Barack Obama speaks in the White House before signing into law two bills giving him greater authority to negotiate trade deals with foreign countries on June 29 (XINHUA)
Who's the "lame duck" now? With two major wins in the Supreme Court and his trade deal intact, President Barack Obama has been having what many call the best week of his presidency. The Supreme Court upheld the Affordable Care Act for the second time in three years on June 25, the court legalized same-sex marriage in all 50 states on June 26, and the president's moving eulogy at the funeral for Rev. Clementa Pinckney on June 26 was lauded as a historic address addressing racial hatred and the call for peace. Even his singing voice, as he led the hymn of "Amazing Grace", was praised as angelic.
Obama's enemies were his allies this week. Conservative Chief Justice John Roberts again found himself as the key savior of Obamacare as he read the majority opinion preserving federal tax subsidies. The Republican Party, as well, is credited with reviving Obama's pet trade deal after its defeat in Congress with a new legislative strategy to divide the contentious bill and pass it in two parts. Progressive Democrats are staking their opposition to the Trans-Pacific Partnership free trade deal that the Obama administration is negotiating with a dozen countries.
"Of course, we still have more work to do on behalf of our workers, which is why I'll continue to encourage Congress to pass robust trade enforcement legislation that will help us crack down on countries that break the rules," Obama said in his statement on June 25. "But this week's votes represent a much-needed win for hardworking American families."
It was a week that cemented Obama's legacy. His role as the nation's first African-American president is already historic, but this week ensures that his role in reforming healthcare, building international trade alliances and leading the call for racial and social justice would be remembered. The president's tone seemed to shift this week, as if he realized these moments would be preserved in the history books.
"That's when America soars, when we look out for one another and we take care of each other, when we root for one another's success, when we strive to do better and to be better than the generation that came before us and try to build something better for generations to come," Obama said on June 25, praising the Supreme Court's decision on healthcare.
"That's why we do what we do. That's the whole point of public service," he said, gesturing to Vice President Joe Biden who was standing beside him.
The Supreme Court also took a moment to strike down any state bans on same-sex marriages, making it legal in all 50 states. As the first president to publically support gay rights, the decision was a big win for Obama. Americans' view on gay marriage has shifted, Obama acknowledged, and the once-taboo topic has become accepted by the majority.
"Progress on this journey often comes in small increments. Sometimes two steps forward, one step back, propelled by the persistent effort of dedicated citizens. And then sometimes there's days like this, when that slow, steady effort is rewarded with justice that arrives like a thunderbolt," Obama said on June 26.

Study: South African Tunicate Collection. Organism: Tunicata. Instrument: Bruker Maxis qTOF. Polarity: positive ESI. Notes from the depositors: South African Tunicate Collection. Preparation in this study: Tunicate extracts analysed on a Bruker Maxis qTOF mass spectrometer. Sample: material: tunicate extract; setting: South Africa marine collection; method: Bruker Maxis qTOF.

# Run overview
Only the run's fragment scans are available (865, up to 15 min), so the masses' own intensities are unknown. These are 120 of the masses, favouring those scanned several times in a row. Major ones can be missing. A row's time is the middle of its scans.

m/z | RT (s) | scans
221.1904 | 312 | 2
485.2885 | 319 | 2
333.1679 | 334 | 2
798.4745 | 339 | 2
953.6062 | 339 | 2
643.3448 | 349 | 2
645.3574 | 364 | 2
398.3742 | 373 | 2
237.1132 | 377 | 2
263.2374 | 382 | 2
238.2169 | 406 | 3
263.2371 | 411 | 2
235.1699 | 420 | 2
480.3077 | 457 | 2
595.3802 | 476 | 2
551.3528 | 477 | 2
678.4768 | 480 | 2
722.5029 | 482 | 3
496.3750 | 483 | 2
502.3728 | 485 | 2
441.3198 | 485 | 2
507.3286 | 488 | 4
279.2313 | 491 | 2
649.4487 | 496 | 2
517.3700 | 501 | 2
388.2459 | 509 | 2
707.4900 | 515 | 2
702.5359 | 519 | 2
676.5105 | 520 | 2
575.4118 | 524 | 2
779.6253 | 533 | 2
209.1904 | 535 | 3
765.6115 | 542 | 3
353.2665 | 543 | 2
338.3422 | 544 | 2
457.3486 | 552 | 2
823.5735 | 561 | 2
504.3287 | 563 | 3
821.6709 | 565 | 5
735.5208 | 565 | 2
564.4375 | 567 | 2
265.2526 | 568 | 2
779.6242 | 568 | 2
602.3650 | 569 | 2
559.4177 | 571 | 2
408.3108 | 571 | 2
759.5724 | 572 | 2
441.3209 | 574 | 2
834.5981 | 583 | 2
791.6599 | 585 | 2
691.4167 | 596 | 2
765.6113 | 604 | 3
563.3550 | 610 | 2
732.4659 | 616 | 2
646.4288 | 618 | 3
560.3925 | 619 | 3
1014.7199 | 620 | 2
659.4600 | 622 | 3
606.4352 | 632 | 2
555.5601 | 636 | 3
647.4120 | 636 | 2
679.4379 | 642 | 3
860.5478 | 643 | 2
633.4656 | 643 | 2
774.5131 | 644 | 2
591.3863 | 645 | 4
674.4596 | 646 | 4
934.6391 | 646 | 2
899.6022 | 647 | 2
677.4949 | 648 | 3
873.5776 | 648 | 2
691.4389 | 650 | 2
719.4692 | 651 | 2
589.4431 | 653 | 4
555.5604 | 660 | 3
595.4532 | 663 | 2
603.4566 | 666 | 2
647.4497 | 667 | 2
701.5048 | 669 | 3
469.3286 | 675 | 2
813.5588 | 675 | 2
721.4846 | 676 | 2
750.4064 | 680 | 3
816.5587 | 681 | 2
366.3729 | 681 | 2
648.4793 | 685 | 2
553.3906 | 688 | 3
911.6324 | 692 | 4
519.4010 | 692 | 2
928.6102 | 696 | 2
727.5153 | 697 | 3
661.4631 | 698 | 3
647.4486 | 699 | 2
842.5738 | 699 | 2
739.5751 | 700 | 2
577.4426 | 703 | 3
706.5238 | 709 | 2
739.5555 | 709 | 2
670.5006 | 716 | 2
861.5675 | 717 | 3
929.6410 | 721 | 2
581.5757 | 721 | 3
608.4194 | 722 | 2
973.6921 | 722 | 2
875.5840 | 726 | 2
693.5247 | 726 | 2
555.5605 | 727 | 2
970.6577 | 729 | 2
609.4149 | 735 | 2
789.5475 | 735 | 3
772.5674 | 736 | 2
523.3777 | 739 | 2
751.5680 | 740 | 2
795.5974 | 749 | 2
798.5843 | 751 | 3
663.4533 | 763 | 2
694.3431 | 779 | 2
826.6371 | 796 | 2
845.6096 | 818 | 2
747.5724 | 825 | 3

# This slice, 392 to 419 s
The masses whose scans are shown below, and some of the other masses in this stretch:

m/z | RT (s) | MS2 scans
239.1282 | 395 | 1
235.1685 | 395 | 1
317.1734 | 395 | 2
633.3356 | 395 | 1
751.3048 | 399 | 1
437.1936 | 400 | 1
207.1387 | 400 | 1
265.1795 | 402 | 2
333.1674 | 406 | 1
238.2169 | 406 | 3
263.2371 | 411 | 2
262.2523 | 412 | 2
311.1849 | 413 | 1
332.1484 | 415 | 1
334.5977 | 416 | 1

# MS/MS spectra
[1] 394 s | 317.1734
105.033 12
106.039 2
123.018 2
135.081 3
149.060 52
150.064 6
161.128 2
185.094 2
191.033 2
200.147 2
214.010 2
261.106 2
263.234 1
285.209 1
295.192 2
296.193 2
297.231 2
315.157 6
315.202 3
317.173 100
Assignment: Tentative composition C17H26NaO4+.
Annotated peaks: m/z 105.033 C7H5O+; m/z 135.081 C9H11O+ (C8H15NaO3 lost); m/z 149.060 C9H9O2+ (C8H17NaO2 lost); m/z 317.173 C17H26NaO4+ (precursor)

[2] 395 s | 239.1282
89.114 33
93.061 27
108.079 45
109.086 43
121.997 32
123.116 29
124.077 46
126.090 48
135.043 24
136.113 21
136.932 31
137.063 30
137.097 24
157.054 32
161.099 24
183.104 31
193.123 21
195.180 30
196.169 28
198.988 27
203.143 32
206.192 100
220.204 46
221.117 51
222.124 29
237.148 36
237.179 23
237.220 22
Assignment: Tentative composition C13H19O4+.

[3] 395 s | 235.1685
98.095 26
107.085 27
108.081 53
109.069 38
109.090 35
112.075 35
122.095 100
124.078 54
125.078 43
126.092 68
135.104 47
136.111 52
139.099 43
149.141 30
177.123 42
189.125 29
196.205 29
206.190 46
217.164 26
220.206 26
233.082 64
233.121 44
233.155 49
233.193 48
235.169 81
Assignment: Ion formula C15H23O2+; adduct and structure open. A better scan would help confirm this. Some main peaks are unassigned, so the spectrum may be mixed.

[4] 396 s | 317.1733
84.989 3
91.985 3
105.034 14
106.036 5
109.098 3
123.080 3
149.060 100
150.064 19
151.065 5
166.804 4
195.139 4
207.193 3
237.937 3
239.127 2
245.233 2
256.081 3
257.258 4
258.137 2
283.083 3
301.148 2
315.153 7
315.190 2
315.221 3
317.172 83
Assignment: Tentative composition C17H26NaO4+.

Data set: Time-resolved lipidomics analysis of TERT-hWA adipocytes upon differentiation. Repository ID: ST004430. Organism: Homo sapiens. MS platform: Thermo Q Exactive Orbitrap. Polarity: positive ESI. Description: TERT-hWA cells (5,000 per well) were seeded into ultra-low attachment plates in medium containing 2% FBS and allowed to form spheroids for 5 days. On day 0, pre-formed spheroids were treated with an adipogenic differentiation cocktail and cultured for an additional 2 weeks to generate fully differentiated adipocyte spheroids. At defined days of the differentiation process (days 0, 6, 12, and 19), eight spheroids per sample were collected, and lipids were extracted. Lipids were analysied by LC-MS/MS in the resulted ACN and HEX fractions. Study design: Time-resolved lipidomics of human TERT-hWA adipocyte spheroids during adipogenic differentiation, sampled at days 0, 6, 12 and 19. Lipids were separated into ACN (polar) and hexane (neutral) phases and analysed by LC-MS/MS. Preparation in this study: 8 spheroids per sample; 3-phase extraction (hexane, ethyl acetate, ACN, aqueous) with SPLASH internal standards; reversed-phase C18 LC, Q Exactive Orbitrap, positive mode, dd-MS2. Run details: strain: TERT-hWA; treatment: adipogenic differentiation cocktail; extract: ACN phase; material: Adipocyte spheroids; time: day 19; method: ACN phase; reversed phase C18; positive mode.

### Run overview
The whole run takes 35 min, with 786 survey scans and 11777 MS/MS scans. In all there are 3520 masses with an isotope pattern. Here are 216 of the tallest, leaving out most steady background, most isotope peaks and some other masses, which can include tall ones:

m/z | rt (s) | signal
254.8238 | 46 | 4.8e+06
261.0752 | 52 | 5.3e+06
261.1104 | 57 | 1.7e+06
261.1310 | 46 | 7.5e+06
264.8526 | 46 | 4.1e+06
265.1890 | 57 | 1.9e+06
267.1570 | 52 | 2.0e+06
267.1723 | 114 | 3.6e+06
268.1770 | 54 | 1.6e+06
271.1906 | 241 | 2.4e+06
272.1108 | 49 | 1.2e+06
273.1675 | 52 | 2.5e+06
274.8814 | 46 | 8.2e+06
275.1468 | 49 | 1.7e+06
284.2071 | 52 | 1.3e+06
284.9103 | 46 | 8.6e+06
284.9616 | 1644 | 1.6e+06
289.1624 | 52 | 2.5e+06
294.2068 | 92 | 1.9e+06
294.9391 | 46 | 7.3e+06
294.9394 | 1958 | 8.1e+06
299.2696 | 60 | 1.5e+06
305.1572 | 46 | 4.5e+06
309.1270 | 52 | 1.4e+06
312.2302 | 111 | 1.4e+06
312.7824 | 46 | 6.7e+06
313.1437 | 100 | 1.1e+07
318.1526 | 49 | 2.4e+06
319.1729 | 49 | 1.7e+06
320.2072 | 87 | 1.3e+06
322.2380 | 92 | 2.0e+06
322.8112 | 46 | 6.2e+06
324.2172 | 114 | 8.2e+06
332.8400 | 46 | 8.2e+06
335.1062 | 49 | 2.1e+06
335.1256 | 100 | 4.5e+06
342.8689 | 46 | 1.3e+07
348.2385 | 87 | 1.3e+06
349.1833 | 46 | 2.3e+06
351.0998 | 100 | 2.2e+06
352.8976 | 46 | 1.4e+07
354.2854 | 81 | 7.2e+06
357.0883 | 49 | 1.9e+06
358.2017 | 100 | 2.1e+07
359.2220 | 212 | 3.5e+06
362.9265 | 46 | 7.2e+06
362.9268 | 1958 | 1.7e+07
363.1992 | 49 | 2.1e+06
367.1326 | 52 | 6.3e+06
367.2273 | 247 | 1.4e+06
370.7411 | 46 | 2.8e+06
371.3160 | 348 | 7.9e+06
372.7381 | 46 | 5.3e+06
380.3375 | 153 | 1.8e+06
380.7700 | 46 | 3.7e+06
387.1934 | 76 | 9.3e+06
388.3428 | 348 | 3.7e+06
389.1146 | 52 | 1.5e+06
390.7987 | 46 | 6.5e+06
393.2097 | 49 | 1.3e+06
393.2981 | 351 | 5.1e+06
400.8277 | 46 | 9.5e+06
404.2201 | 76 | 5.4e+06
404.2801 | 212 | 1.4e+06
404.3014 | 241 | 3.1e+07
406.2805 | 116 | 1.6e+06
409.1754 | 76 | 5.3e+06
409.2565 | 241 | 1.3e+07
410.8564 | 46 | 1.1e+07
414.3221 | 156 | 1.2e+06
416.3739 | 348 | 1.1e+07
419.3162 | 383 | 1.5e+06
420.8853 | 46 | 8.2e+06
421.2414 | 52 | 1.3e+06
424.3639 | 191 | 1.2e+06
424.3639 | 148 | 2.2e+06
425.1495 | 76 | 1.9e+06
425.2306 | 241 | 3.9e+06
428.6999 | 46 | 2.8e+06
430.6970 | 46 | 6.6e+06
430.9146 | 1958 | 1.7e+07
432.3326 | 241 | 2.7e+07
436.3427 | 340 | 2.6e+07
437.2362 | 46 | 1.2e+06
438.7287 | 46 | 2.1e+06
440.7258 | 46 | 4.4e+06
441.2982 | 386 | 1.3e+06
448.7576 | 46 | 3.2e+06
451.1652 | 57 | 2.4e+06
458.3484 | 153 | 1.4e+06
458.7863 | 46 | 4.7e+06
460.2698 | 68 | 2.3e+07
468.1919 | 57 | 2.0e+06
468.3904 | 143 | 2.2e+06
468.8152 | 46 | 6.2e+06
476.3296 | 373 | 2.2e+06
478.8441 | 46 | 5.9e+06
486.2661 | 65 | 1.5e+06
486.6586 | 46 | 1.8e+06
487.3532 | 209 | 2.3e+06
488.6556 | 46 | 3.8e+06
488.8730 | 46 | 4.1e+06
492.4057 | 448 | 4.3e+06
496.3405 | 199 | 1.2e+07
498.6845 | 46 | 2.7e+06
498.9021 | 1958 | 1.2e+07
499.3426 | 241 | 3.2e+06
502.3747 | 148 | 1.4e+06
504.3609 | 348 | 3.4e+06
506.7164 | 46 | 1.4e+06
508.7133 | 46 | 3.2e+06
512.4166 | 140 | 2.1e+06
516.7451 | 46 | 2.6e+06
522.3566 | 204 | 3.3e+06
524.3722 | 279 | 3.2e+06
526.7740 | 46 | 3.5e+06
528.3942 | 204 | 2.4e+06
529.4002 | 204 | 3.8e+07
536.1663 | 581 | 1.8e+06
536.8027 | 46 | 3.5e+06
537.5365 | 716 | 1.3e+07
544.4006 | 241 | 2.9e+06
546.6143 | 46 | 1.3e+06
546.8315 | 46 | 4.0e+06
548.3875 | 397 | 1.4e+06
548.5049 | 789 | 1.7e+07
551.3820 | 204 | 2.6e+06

The president was at his best at the funeral for Rev. Pinckney, gunned down by a white supremacist in what many call an act of domestic terrorism. Race has surrounded the presidency since Obama's election, and the presidential address was an impassioned plea for all Americans to step beyond hate. Before an audience of 6,000 and a worldwide television audience, Obama used the moment to again call for reform of gun control laws and to remove the Confederate battle flag from the grounds of government offices in South Carolina. The 40-minute address placed the shootings into a longer history of violence against black churches and systemic violence against black Americans. He then led the audience in a verse of "Amazing Grace," healing hearts and inspiring a moment of unity.
"Maybe we now realize the way racial bias can infect us even when we don't realize it," Obama said. "So that we're guarding against not just racial slurs, but we're also guarding against the subtle impulse to call Johnny back for a job interview, but not Jamal. So that we search our hearts when we consider laws to make it harder for some of our fellow citizens to vote." By treating every child as important regardless of skin color and by opening up opportunities for all Americans, Obama said, "We express God's grace."
As he enters the final laps of his presidency, Obama seems to feel the freedom to say and do what his heart tells him--rather than what polling numbers and reelection strategies dictate. It's a more relaxed president than the one we have seen shoulder the burdens of two wars, a devastating economic recession, and years of political stagnation. For all those who considered him dead in the water following the sweeping midterm losses by Democrats in the last elections, it seems the president is back from the dead.
The author is a contributing writer to Beijing Review, living in New York City